Conventional wisdom holds that outlying neighborhoods, the ones that are comparatively recently gentrified, show the signs of a price drop first. Well, if Park Slope is the canary in the coal mine, the bird’s looking a little wheezy these days. If you compare the Slope’s price trend with that of Tribeca—the richest Zip Code in New York, and by some measures the most desirable—the difference is stark. Over the past twelve months, the average price for a Tribeca one-bedroom rose 23 percent; for three-bedrooms, the numbers are up 26 percent. In Park Slope over the same period, one-bedrooms are down 2 percent, and three-bedrooms are down 14 percent. There are multiple ways one can interpret these numbers: Optimists will say that they show core Manhattan holding tight and continuing to rise despite a weak economic outlook. Pessimists (or perhaps wishful bargain hunters) will say that Park Slope is showing the first signs of something dire that’s about to engulf the whole New York market. Keep an eye on that little yellow bird, folks.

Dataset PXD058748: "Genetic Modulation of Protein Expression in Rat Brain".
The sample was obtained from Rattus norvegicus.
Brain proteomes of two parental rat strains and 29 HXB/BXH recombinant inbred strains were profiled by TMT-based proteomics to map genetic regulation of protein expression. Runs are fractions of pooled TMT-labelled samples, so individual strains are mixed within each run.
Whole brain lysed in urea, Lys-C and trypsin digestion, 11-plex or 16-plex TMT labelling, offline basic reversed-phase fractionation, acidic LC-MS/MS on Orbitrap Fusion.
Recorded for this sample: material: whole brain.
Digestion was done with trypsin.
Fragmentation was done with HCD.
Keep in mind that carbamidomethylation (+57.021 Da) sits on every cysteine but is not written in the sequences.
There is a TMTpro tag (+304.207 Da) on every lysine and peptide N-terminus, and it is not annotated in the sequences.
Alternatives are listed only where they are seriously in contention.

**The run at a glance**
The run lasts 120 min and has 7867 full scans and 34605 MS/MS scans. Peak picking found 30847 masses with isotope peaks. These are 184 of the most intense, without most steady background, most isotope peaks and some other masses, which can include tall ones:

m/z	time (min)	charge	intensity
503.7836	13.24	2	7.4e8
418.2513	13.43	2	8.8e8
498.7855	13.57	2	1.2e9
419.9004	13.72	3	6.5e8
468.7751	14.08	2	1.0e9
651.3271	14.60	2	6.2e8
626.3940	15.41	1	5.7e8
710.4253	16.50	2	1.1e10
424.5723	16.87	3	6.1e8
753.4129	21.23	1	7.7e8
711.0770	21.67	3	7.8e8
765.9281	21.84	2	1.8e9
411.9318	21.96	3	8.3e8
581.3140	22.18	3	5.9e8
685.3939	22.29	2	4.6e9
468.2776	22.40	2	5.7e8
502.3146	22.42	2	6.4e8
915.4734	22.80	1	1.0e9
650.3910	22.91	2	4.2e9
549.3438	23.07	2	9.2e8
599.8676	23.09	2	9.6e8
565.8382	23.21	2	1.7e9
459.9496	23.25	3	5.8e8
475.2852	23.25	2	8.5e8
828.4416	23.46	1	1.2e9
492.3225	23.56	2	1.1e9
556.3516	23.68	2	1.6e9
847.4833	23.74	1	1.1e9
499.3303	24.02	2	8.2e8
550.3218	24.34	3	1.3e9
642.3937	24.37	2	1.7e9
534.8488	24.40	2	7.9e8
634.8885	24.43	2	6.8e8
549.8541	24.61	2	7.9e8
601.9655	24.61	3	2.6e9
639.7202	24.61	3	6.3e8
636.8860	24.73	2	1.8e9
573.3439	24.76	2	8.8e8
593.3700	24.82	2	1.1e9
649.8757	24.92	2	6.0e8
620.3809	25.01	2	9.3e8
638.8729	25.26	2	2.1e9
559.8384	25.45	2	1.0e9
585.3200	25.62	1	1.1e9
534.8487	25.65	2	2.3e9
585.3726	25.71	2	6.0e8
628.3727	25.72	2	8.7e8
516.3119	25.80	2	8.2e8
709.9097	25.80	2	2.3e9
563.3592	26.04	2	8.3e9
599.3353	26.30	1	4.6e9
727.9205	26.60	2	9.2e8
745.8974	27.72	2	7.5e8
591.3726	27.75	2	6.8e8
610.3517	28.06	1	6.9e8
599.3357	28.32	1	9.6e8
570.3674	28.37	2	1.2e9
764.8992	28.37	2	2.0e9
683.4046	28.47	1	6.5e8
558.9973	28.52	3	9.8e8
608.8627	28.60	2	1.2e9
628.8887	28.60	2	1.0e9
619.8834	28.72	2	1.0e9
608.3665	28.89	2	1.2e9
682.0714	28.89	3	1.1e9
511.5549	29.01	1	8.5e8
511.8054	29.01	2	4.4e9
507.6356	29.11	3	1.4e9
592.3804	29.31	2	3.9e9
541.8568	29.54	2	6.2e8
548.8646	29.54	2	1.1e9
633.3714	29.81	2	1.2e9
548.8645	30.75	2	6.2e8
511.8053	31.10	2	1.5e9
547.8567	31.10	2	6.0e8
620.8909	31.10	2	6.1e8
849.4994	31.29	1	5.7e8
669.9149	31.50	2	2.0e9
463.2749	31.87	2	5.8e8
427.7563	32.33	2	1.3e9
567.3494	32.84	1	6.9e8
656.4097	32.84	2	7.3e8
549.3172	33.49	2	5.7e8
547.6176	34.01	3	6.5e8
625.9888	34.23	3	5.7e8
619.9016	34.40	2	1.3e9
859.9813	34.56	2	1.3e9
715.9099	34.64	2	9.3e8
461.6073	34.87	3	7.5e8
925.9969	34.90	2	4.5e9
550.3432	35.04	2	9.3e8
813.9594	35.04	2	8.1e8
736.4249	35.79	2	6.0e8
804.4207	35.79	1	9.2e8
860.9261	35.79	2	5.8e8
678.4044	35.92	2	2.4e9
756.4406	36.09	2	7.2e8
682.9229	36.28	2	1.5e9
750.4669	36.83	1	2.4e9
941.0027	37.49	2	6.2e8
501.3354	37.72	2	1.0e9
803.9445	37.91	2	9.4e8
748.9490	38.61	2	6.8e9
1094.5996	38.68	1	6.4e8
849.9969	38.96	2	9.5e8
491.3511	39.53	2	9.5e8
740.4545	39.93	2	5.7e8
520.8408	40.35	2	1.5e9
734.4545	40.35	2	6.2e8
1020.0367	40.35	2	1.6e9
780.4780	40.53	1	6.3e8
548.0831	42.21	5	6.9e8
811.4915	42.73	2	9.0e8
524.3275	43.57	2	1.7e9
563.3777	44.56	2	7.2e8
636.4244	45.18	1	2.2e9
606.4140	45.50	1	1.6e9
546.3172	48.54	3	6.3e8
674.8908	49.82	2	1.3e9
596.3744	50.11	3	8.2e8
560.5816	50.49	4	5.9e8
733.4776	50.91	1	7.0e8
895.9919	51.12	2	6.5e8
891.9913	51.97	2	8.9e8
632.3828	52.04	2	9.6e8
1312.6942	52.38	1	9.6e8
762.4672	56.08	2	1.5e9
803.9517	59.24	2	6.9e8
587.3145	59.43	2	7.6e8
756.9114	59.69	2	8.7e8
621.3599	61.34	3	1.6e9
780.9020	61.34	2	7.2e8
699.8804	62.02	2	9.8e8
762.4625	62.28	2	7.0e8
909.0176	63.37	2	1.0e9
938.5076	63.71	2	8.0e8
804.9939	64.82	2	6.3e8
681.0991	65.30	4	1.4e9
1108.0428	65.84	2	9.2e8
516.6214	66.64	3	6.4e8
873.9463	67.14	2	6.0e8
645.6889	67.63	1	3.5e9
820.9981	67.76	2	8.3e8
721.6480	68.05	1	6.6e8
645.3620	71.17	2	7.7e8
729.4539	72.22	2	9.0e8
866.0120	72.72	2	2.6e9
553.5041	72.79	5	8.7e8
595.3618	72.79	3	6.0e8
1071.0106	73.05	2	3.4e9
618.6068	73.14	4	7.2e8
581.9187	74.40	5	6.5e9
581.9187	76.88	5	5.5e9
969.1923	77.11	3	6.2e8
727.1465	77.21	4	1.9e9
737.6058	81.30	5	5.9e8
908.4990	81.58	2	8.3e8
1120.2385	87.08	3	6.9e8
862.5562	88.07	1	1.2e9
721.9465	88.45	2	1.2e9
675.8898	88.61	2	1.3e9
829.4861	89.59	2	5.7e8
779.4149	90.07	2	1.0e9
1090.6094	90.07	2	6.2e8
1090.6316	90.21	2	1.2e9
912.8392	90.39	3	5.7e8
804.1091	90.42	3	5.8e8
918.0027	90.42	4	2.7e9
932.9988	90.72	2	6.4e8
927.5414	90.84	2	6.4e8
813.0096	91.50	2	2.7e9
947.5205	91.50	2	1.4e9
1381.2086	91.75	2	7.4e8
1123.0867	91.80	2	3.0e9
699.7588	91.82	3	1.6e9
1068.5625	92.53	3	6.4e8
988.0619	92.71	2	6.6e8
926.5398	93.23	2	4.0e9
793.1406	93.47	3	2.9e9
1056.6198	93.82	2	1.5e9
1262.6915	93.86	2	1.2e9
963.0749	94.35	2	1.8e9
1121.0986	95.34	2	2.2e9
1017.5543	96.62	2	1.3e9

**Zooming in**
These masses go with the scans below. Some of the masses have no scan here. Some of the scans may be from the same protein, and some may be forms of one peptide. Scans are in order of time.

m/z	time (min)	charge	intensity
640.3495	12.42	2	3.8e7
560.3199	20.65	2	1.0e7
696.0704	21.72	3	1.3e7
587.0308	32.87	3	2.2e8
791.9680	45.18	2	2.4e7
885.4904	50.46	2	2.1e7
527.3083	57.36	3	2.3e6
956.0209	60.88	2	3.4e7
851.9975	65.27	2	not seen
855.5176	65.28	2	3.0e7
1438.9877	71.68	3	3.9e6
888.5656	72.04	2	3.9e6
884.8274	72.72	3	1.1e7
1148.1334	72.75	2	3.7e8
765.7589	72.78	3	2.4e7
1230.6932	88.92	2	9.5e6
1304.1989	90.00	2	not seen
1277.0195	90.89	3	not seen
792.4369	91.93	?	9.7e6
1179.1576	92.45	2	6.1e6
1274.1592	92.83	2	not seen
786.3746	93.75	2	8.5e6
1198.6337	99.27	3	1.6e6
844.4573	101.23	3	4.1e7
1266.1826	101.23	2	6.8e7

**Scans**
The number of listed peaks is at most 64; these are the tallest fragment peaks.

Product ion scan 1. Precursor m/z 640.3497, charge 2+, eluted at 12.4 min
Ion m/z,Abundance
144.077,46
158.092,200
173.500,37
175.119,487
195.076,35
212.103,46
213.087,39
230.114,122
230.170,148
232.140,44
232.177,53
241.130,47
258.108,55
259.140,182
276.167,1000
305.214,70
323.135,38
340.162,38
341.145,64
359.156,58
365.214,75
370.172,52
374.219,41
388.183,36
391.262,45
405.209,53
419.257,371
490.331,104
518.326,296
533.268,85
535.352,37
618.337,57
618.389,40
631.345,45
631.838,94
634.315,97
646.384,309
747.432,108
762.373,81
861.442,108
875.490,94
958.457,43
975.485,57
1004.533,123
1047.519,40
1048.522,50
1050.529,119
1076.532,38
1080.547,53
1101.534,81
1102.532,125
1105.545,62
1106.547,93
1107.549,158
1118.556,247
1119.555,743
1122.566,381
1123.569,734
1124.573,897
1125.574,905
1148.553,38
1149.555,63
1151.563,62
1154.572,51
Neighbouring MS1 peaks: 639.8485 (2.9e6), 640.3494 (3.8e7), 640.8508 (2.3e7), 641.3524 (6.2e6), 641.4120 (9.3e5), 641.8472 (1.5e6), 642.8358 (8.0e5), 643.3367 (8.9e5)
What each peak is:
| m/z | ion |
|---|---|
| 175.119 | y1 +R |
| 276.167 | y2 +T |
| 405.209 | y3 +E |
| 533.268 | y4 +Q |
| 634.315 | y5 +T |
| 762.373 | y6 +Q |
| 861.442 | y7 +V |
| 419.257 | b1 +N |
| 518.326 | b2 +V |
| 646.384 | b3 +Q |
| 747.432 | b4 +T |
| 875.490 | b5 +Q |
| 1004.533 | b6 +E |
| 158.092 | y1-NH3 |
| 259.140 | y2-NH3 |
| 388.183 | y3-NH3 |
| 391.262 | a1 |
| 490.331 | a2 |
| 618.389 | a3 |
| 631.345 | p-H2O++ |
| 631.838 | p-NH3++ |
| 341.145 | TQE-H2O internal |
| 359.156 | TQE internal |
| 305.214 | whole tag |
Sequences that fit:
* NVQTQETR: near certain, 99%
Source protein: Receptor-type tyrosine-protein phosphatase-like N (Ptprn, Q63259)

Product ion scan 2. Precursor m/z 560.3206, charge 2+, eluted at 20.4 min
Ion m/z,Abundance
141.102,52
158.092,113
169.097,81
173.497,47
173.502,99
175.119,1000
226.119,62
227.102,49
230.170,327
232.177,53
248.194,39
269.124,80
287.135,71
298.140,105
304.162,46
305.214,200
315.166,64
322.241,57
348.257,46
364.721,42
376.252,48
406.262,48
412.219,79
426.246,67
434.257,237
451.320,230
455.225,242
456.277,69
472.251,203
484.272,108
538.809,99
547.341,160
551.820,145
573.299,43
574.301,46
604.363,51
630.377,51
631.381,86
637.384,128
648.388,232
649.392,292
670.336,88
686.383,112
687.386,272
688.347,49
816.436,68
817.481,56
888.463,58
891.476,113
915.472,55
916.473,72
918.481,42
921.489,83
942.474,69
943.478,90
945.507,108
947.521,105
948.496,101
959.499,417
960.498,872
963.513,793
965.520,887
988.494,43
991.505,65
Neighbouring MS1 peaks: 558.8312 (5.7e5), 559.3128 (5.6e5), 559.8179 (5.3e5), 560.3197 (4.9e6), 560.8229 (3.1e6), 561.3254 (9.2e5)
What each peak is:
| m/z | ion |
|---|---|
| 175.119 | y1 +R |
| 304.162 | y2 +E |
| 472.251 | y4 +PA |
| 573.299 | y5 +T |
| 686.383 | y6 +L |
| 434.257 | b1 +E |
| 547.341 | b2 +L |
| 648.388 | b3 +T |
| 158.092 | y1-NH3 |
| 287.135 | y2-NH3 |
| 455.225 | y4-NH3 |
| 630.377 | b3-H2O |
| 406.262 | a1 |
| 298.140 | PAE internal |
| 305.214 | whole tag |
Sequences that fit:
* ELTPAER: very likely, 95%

Where Boom Meets Bust?
Data supplied by Streeteasy.com.